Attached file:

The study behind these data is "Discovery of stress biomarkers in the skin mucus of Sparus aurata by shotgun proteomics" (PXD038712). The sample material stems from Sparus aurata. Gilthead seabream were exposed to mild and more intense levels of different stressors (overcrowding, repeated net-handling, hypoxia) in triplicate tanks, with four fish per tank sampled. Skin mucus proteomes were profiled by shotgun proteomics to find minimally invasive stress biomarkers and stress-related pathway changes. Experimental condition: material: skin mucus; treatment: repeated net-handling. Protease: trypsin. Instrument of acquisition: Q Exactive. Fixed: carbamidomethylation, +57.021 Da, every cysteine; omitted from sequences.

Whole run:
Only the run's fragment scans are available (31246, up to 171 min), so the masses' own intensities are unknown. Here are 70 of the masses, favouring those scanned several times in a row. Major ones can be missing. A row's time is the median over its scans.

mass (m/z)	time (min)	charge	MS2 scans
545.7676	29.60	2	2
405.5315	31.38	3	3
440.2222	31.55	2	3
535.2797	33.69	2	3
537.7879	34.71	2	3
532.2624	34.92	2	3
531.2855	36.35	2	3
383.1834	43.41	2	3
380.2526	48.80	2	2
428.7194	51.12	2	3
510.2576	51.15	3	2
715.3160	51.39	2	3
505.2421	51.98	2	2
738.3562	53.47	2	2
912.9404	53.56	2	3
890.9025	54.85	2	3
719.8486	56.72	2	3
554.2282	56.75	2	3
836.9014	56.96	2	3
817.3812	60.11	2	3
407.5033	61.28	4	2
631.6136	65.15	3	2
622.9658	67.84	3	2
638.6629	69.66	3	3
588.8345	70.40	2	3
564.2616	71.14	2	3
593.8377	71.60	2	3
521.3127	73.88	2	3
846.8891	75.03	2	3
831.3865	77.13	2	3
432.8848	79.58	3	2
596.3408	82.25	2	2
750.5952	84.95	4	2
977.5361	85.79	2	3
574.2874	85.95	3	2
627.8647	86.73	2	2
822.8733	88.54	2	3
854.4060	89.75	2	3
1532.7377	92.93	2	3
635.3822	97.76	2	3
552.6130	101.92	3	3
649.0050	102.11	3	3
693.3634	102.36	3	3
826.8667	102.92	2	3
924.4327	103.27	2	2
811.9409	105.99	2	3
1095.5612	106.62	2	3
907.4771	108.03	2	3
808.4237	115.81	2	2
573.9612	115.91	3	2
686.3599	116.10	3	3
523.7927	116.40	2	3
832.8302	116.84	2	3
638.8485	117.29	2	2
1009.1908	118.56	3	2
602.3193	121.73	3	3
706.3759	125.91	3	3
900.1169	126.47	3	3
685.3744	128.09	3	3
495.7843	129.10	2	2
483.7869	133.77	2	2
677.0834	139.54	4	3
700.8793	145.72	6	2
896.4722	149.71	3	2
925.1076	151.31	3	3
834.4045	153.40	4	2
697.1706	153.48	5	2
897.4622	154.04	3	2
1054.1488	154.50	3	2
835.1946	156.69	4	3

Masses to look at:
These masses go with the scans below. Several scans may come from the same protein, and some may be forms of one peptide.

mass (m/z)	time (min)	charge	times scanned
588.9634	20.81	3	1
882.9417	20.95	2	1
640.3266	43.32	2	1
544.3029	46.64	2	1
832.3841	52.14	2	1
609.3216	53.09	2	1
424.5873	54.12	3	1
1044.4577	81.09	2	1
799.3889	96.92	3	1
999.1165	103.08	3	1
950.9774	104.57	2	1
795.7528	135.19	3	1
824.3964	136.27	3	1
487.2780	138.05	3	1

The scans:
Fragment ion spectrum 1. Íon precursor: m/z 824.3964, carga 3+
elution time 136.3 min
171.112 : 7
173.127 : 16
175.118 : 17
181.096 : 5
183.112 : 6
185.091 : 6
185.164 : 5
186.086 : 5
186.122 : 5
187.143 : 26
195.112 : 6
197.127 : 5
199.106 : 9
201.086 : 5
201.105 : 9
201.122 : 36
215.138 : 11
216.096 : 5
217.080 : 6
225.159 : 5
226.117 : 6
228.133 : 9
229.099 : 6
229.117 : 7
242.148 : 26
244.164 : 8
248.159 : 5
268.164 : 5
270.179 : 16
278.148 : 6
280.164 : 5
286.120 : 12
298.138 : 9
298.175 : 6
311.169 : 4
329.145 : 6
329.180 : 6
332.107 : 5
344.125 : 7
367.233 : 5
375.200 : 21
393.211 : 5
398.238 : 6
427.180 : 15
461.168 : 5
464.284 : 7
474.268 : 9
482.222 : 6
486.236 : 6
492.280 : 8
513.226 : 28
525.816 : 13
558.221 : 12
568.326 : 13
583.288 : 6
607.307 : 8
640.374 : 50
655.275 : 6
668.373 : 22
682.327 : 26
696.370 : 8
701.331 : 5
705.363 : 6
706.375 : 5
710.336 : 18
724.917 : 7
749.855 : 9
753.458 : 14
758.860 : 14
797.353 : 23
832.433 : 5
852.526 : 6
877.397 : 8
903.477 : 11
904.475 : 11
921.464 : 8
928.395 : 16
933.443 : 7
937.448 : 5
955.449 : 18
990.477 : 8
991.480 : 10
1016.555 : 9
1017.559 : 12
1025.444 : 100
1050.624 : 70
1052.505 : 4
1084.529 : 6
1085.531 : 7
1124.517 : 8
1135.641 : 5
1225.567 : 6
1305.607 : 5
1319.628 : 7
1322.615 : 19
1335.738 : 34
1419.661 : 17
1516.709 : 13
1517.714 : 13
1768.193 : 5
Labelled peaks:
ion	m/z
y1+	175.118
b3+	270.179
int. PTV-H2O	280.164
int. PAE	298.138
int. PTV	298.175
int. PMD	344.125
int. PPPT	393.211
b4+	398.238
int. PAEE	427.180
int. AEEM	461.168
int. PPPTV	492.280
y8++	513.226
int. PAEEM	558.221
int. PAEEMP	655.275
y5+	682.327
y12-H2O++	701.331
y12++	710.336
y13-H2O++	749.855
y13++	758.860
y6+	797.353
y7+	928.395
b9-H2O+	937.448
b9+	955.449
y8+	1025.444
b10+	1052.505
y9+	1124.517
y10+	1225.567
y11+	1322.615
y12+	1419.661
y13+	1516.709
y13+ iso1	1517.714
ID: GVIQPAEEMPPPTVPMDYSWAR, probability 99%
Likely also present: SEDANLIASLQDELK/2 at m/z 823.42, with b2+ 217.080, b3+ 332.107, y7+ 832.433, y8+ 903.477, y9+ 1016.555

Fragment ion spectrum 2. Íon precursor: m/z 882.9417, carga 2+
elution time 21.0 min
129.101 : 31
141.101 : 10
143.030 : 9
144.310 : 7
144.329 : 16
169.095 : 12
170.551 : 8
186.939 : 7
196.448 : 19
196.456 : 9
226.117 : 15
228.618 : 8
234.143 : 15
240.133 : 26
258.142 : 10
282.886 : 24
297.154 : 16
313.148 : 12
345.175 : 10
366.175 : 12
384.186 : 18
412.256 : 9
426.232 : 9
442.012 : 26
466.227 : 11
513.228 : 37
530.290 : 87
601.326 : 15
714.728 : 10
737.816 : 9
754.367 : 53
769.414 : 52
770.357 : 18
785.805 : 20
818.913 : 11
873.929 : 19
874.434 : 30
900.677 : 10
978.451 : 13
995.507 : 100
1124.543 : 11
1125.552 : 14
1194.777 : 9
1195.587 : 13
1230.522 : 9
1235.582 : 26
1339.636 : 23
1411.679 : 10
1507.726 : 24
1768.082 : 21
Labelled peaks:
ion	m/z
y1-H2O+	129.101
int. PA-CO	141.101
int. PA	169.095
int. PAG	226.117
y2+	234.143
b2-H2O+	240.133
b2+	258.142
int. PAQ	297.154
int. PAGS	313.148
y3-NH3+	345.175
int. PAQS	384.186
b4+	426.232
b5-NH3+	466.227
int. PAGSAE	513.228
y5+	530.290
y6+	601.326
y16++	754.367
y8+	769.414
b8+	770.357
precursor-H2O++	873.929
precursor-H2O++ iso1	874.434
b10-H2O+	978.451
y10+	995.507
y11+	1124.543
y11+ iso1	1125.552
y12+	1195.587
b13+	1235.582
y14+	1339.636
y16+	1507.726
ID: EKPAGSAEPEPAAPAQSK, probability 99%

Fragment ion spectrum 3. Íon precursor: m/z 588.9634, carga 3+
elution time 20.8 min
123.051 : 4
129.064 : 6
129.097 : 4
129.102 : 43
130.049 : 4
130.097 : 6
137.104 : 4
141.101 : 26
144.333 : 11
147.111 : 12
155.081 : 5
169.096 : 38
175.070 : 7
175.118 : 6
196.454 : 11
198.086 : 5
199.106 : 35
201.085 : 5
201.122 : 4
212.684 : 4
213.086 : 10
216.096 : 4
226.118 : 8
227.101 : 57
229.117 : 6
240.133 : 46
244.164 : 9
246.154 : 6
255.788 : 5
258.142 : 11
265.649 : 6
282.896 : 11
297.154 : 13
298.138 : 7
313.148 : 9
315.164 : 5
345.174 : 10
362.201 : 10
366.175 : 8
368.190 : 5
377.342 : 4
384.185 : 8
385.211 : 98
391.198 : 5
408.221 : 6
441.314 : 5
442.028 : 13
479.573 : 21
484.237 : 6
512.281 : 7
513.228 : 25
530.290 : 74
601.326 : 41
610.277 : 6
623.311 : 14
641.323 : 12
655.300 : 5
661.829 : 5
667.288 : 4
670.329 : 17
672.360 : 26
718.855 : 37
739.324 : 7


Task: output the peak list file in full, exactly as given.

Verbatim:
The study behind these data is "Discovery of stress biomarkers in the skin mucus of Sparus aurata by shotgun proteomics" (PXD038712). The sample material stems from Sparus aurata. Gilthead seabream were exposed to mild and more intense levels of different stressors (overcrowding, repeated net-handling, hypoxia) in triplicate tanks, with four fish per tank sampled. Skin mucus proteomes were profiled by shotgun proteomics to find minimally invasive stress biomarkers and stress-related pathway changes. Experimental condition: material: skin mucus; treatment: repeated net-handling. Protease: trypsin. Instrument of acquisition: Q Exactive. Fixed: carbamidomethylation, +57.021 Da, every cysteine; omitted from sequences.

Whole run:
Only the run's fragment scans are available (31246, up to 171 min), so the masses' own intensities are unknown. Here are 70 of the masses, favouring those scanned several times in a row. Major ones can be missing. A row's time is the median over its scans.

mass (m/z)	time (min)	charge	MS2 scans
545.7676	29.60	2	2
405.5315	31.38	3	3
440.2222	31.55	2	3
535.2797	33.69	2	3
537.7879	34.71	2	3
532.2624	34.92	2	3
531.2855	36.35	2	3
383.1834	43.41	2	3
380.2526	48.80	2	2
428.7194	51.12	2	3
510.2576	51.15	3	2
715.3160	51.39	2	3
505.2421	51.98	2	2
738.3562	53.47	2	2
912.9404	53.56	2	3
890.9025	54.85	2	3
719.8486	56.72	2	3
554.2282	56.75	2	3
836.9014	56.96	2	3
817.3812	60.11	2	3
407.5033	61.28	4	2
631.6136	65.15	3	2
622.9658	67.84	3	2
638.6629	69.66	3	3
588.8345	70.40	2	3
564.2616	71.14	2	3
593.8377	71.60	2	3
521.3127	73.88	2	3
846.8891	75.03	2	3
831.3865	77.13	2	3
432.8848	79.58	3	2
596.3408	82.25	2	2
750.5952	84.95	4	2
977.5361	85.79	2	3
574.2874	85.95	3	2
627.8647	86.73	2	2
822.8733	88.54	2	3
854.4060	89.75	2	3
1532.7377	92.93	2	3
635.3822	97.76	2	3
552.6130	101.92	3	3
649.0050	102.11	3	3
693.3634	102.36	3	3
826.8667	102.92	2	3
924.4327	103.27	2	2
811.9409	105.99	2	3
1095.5612	106.62	2	3
907.4771	108.03	2	3
808.4237	115.81	2	2
573.9612	115.91	3	2
686.3599	116.10	3	3
523.7927	116.40	2	3
832.8302	116.84	2	3
638.8485	117.29	2	2
1009.1908	118.56	3	2
602.3193	121.73	3	3
706.3759	125.91	3	3
900.1169	126.47	3	3
685.3744	128.09	3	3
495.7843	129.10	2	2
483.7869	133.77	2	2
677.0834	139.54	4	3
700.8793	145.72	6	2
896.4722	149.71	3	2
925.1076	151.31	3	3
834.4045	153.40	4	2
697.1706	153.48	5	2
897.4622	154.04	3	2
1054.1488	154.50	3	2
835.1946	156.69	4	3

Masses to look at:
These masses go with the scans below. Several scans may come from the same protein, and some may be forms of one peptide.

mass (m/z)	time (min)	charge	times scanned
588.9634	20.81	3	1
882.9417	20.95	2	1
640.3266	43.32	2	1
544.3029	46.64	2	1
832.3841	52.14	2	1
609.3216	53.09	2	1
424.5873	54.12	3	1
1044.4577	81.09	2	1
799.3889	96.92	3	1
999.1165	103.08	3	1
950.9774	104.57	2	1
795.7528	135.19	3	1
824.3964	136.27	3	1
487.2780	138.05	3	1

The scans:
Fragment ion spectrum 1. Íon precursor: m/z 824.3964, carga 3+
elution time 136.3 min
171.112 : 7
173.127 : 16
175.118 : 17
181.096 : 5
183.112 : 6
185.091 : 6
185.164 : 5
186.086 : 5
186.122 : 5
187.143 : 26
195.112 : 6
197.127 : 5
199.106 : 9
201.086 : 5
201.105 : 9
201.122 : 36
215.138 : 11
216.096 : 5
217.080 : 6
225.159 : 5
226.117 : 6
228.133 : 9
229.099 : 6
229.117 : 7
242.148 : 26
244.164 : 8
248.159 : 5
268.164 : 5
270.179 : 16
278.148 : 6
280.164 : 5
286.120 : 12
298.138 : 9
298.175 : 6
311.169 : 4
329.145 : 6
329.180 : 6
332.107 : 5
344.125 : 7
367.233 : 5
375.200 : 21
393.211 : 5
398.238 : 6
427.180 : 15
461.168 : 5
464.284 : 7
474.268 : 9
482.222 : 6
486.236 : 6
492.280 : 8
513.226 : 28
525.816 : 13
558.221 : 12
568.326 : 13
583.288 : 6
607.307 : 8
640.374 : 50
655.275 : 6
668.373 : 22
682.327 : 26
696.370 : 8
701.331 : 5
705.363 : 6
706.375 : 5
710.336 : 18
724.917 : 7
749.855 : 9
753.458 : 14
758.860 : 14
797.353 : 23
832.433 : 5
852.526 : 6
877.397 : 8
903.477 : 11
904.475 : 11
921.464 : 8
928.395 : 16
933.443 : 7
937.448 : 5
955.449 : 18
990.477 : 8
991.480 : 10
1016.555 : 9
1017.559 : 12
1025.444 : 100
1050.624 : 70
1052.505 : 4
1084.529 : 6
1085.531 : 7
1124.517 : 8
1135.641 : 5
1225.567 : 6
1305.607 : 5
1319.628 : 7
1322.615 : 19
1335.738 : 34
1419.661 : 17
1516.709 : 13
1517.714 : 13
1768.193 : 5
Labelled peaks:
ion	m/z
y1+	175.118
b3+	270.179
int. PTV-H2O	280.164
int. PAE	298.138
int. PTV	298.175
int. PMD	344.125
int. PPPT	393.211
b4+	398.238
int. PAEE	427.180
int. AEEM	461.168
int. PPPTV	492.280
y8++	513.226
int. PAEEM	558.221
int. PAEEMP	655.275
y5+	682.327
y12-H2O++	701.331
y12++	710.336
y13-H2O++	749.855
y13++	758.860
y6+	797.353
y7+	928.395
b9-H2O+	937.448
b9+	955.449
y8+	1025.444
b10+	1052.505
y9+	1124.517
y10+	1225.567
y11+	1322.615
y12+	1419.661
y13+	1516.709
y13+ iso1	1517.714
ID: GVIQPAEEMPPPTVPMDYSWAR, probability 99%
Likely also present: SEDANLIASLQDELK/2 at m/z 823.42, with b2+ 217.080, b3+ 332.107, y7+ 832.433, y8+ 903.477, y9+ 1016.555

Fragment ion spectrum 2. Íon precursor: m/z 882.9417, carga 2+
elution time 21.0 min
129.101 : 31
141.101 : 10
143.030 : 9
144.310 : 7
144.329 : 16
169.095 : 12
170.551 : 8
186.939 : 7
196.448 : 19
196.456 : 9
226.117 : 15
228.618 : 8
234.143 : 15
240.133 : 26
258.142 : 10
282.886 : 24
297.154 : 16
313.148 : 12
345.175 : 10
366.175 : 12
384.186 : 18
412.256 : 9
426.232 : 9
442.012 : 26
466.227 : 11
513.228 : 37
530.290 : 87
601.326 : 15
714.728 : 10
737.816 : 9
754.367 : 53
769.414 : 52
770.357 : 18
785.805 : 20
818.913 : 11
873.929 : 19
874.434 : 30
900.677 : 10
978.451 : 13
995.507 : 100
1124.543 : 11
1125.552 : 14
1194.777 : 9
1195.587 : 13
1230.522 : 9
1235.582 : 26
1339.636 : 23
1411.679 : 10
1507.726 : 24
1768.082 : 21
Labelled peaks:
ion	m/z
y1-H2O+	129.101
int. PA-CO	141.101
int. PA	169.095
int. PAG	226.117
y2+	234.143
b2-H2O+	240.133
b2+	258.142
int. PAQ	297.154
int. PAGS	313.148
y3-NH3+	345.175
int. PAQS	384.186
b4+	426.232
b5-NH3+	466.227
int. PAGSAE	513.228
y5+	530.290
y6+	601.326
y16++	754.367
y8+	769.414
b8+	770.357
precursor-H2O++	873.929
precursor-H2O++ iso1	874.434
b10-H2O+	978.451
y10+	995.507
y11+	1124.543
y11+ iso1	1125.552
y12+	1195.587
b13+	1235.582
y14+	1339.636
y16+	1507.726
ID: EKPAGSAEPEPAAPAQSK, probability 99%

Fragment ion spectrum 3. Íon precursor: m/z 588.9634, carga 3+
elution time 20.8 min
123.051 : 4
129.064 : 6
129.097 : 4
129.102 : 43
130.049 : 4
130.097 : 6
137.104 : 4
141.101 : 26
144.333 : 11
147.111 : 12
155.081 : 5
169.096 : 38
175.070 : 7
175.118 : 6
196.454 : 11
198.086 : 5
199.106 : 35
201.085 : 5
201.122 : 4
212.684 : 4
213.086 : 10
216.096 : 4
226.118 : 8
227.101 : 57
229.117 : 6
240.133 : 46
244.164 : 9
246.154 : 6
255.788 : 5
258.142 : 11
265.649 : 6
282.896 : 11
297.154 : 13
298.138 : 7
313.148 : 9
315.164 : 5
345.174 : 10
362.201 : 10
366.175 : 8
368.190 : 5
377.342 : 4
384.185 : 8
385.211 : 98
391.198 : 5
408.221 : 6
441.314 : 5
442.028 : 13
479.573 : 21
484.237 : 6
512.281 : 7
513.228 : 25
530.290 : 74
601.326 : 41
610.277 : 6
623.311 : 14
641.323 : 12
655.300 : 5
661.829 : 5
667.288 : 4
670.329 : 17
672.360 : 26
718.855 : 37
739.324 : 7